Get GWCT Scotland's Expert Advice on Grouse Health Management


Now that the shooting season is over, many gamekeepers in the uplands are able to dedicate more time again to the condition of their grouse populations. February and March is the ideal time for assessing the infestation with strongyle worms and adjusting the administration of medicated grit accordingly.

GWCT research has shown that one of the main causes for declining grouse populations is infestation with strongyle worms in the birds’ digestive system. Strongyle worm infestation is currently treated with Flubendazole, a drug typically administered in the form of medicated grit. However, in order to obtain a veterinary prescription for the drug, and to administer it effectively, regular and consistent monitoring is indispensable.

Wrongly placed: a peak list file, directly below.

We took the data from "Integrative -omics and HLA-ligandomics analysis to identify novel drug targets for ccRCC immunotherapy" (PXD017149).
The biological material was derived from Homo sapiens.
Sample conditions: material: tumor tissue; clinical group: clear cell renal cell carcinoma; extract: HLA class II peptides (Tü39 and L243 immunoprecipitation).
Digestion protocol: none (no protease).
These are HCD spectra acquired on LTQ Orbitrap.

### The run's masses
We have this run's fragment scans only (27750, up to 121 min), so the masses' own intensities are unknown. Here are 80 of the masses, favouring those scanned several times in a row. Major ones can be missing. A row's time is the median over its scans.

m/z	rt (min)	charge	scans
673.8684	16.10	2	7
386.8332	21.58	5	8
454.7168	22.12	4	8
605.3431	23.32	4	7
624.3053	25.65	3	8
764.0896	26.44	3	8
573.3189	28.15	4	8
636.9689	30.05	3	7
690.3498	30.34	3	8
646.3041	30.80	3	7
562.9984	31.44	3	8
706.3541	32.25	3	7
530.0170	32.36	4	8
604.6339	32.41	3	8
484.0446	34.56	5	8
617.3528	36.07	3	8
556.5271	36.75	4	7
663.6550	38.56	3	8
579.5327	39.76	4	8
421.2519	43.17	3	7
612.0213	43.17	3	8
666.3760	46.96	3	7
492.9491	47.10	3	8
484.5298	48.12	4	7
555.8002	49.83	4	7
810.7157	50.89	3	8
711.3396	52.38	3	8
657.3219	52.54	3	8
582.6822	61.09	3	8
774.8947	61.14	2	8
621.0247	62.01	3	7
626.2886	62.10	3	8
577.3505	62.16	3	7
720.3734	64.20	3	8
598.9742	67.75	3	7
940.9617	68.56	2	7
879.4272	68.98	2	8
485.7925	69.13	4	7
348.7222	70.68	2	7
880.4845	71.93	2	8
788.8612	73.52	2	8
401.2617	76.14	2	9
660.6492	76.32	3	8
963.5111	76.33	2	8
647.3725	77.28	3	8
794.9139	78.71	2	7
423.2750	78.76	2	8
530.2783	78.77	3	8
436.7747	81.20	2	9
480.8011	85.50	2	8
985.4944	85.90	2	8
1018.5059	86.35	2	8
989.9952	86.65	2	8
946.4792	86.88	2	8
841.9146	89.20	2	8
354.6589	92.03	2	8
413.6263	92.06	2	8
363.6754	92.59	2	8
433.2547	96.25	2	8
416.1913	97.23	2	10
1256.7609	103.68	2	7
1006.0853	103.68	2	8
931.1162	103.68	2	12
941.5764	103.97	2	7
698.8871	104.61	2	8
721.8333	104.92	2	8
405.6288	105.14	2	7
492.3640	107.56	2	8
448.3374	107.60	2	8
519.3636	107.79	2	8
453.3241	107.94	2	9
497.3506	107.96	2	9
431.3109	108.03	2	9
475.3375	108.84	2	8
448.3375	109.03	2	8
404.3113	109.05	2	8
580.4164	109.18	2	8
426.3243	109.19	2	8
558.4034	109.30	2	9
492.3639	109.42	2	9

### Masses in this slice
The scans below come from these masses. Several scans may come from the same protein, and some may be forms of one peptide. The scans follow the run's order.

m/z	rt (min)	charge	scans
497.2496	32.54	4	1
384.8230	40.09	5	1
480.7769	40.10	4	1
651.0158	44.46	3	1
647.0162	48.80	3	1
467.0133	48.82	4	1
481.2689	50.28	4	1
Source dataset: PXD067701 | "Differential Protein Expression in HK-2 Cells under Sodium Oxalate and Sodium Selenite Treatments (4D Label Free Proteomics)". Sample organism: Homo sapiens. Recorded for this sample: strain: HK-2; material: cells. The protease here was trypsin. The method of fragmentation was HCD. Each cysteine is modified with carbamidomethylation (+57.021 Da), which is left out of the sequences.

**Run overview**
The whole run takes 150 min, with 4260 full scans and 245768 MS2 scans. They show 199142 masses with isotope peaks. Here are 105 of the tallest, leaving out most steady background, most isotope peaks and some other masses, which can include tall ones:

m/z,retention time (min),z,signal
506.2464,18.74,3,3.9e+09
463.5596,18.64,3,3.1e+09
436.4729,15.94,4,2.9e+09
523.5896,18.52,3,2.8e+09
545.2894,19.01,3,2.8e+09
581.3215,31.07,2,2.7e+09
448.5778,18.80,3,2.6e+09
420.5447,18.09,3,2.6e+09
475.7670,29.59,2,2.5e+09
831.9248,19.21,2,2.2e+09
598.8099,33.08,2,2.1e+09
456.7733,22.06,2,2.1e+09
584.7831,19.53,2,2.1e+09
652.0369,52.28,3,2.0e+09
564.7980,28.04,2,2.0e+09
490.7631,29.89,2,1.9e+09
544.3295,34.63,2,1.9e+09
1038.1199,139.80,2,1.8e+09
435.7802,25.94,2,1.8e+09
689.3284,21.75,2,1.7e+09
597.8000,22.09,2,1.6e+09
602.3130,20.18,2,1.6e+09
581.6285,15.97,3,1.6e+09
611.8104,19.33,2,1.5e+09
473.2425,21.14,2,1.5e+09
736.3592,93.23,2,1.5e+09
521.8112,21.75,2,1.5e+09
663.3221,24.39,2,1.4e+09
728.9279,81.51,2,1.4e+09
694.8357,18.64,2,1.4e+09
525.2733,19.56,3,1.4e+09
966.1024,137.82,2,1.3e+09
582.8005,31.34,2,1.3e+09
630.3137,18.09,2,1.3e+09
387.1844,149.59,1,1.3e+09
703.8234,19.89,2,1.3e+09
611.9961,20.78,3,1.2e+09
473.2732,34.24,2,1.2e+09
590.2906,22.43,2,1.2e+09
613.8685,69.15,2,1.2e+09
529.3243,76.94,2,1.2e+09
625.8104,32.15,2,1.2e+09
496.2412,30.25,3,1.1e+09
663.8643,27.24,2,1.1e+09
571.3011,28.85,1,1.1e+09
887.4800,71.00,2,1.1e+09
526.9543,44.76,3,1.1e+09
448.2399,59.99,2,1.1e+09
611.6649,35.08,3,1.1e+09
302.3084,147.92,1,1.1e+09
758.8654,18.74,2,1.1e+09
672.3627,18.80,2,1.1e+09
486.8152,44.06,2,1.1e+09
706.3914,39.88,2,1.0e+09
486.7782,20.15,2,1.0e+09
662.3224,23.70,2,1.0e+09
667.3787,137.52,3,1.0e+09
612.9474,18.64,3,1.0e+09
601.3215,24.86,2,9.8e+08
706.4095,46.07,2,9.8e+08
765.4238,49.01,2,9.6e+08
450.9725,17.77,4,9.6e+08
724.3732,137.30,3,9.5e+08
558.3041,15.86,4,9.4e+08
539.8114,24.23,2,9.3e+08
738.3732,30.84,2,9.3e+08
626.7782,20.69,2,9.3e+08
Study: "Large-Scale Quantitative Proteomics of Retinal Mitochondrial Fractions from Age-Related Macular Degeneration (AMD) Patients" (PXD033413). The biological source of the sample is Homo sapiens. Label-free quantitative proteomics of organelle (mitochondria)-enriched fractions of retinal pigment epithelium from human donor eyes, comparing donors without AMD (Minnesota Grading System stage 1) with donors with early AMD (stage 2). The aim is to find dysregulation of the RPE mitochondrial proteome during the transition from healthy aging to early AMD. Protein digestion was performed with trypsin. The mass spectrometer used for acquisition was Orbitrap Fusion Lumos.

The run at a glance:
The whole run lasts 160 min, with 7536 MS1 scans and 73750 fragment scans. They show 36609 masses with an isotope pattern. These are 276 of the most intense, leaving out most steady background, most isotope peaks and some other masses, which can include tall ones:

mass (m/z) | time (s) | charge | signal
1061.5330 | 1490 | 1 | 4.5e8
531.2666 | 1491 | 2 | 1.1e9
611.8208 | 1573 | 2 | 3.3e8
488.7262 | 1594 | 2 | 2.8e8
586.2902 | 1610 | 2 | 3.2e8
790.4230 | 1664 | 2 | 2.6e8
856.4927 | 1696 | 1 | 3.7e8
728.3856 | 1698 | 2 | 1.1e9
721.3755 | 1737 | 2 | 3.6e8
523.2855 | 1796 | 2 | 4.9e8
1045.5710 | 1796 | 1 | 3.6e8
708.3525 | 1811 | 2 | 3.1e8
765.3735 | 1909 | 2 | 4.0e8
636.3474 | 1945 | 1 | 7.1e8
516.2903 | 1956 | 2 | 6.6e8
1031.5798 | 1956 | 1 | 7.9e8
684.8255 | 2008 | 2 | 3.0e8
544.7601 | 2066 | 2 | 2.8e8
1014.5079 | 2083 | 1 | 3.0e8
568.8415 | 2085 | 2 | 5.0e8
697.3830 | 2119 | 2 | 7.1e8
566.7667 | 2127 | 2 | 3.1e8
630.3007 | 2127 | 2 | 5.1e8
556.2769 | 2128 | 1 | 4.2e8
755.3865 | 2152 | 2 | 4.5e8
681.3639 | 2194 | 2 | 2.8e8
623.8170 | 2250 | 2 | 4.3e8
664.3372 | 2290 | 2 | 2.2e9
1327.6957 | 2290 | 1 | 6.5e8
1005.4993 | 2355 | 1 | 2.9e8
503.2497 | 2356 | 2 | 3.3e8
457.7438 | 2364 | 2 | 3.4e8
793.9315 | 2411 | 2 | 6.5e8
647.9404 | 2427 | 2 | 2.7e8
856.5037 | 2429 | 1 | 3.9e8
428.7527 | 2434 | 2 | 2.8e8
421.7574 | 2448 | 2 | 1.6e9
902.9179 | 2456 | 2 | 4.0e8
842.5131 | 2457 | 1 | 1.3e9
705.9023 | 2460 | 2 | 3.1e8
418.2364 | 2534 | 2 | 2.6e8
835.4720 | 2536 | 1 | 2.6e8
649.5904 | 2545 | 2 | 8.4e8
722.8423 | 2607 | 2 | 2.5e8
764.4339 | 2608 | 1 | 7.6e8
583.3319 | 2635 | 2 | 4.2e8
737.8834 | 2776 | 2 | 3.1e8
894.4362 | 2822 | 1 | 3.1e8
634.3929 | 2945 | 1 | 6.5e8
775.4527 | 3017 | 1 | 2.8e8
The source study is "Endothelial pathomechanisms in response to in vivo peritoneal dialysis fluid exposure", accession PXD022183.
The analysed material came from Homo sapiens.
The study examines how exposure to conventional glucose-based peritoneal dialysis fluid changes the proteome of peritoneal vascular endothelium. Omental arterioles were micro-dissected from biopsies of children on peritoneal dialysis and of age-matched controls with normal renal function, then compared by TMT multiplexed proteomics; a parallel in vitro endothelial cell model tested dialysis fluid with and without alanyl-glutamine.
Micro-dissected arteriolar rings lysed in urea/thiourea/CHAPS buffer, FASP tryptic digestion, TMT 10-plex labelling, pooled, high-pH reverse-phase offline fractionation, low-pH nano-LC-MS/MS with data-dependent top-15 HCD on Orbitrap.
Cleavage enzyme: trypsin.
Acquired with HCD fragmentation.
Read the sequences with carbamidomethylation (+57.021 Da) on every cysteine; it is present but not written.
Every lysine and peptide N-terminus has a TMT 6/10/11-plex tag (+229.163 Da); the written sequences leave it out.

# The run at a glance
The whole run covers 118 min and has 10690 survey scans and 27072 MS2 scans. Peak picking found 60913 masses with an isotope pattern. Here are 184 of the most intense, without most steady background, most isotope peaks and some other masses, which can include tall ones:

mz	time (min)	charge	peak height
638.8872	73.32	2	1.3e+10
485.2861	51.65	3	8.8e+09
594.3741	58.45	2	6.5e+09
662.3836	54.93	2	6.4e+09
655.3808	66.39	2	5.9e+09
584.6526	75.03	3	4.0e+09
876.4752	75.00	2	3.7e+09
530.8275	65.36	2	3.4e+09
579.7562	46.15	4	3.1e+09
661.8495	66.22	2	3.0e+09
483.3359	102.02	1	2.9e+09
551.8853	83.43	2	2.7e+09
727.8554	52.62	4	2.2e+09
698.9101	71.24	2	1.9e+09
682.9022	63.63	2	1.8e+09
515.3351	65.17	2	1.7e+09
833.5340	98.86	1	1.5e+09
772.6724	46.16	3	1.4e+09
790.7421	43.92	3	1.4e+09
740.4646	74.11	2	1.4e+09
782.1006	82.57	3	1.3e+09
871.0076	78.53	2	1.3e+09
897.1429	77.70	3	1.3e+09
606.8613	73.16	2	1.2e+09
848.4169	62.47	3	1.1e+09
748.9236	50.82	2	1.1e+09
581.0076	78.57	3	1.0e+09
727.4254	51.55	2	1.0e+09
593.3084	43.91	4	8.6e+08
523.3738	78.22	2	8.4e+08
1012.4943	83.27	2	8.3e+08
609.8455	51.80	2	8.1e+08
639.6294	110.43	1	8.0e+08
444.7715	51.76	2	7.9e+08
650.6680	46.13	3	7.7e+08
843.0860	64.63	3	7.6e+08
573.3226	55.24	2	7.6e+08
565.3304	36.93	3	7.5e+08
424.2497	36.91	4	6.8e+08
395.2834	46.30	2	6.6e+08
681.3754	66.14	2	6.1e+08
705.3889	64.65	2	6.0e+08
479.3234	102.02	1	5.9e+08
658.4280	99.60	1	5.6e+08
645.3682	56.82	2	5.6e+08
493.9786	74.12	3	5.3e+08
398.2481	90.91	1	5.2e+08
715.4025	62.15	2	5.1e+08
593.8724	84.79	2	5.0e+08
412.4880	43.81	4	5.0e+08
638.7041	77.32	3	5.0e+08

Worm burden is monitored in two ways. First, during the grouse shooting season, the blind guts (caeca) of shot birds can be examined directly for the presence of worms. Second, in February and March, keepers can collect the chocolate-coloured pats that grouse excrete from their caeca and have them analysed for the presence of worm eggs. Combining the two methods at the two times of year gives a reliable indication of worm infestation, allowing for worm rises to be detected and early action to be taken.

GWCT Upland Advisory Services are available for carrying out caecal egg counts. It is important to note, however, that caecal pats cannot be frozen, as this destroys the worm eggs. We therefore recommend that you contact us early so that necessary arrangements can be made.

Caecal egg counts start at £300+VAT per 20 samples (or £17.50+VAT per sample)

For further information, please contact us on 0131 202 7670 or scottishadvisory@gwct.org.uk.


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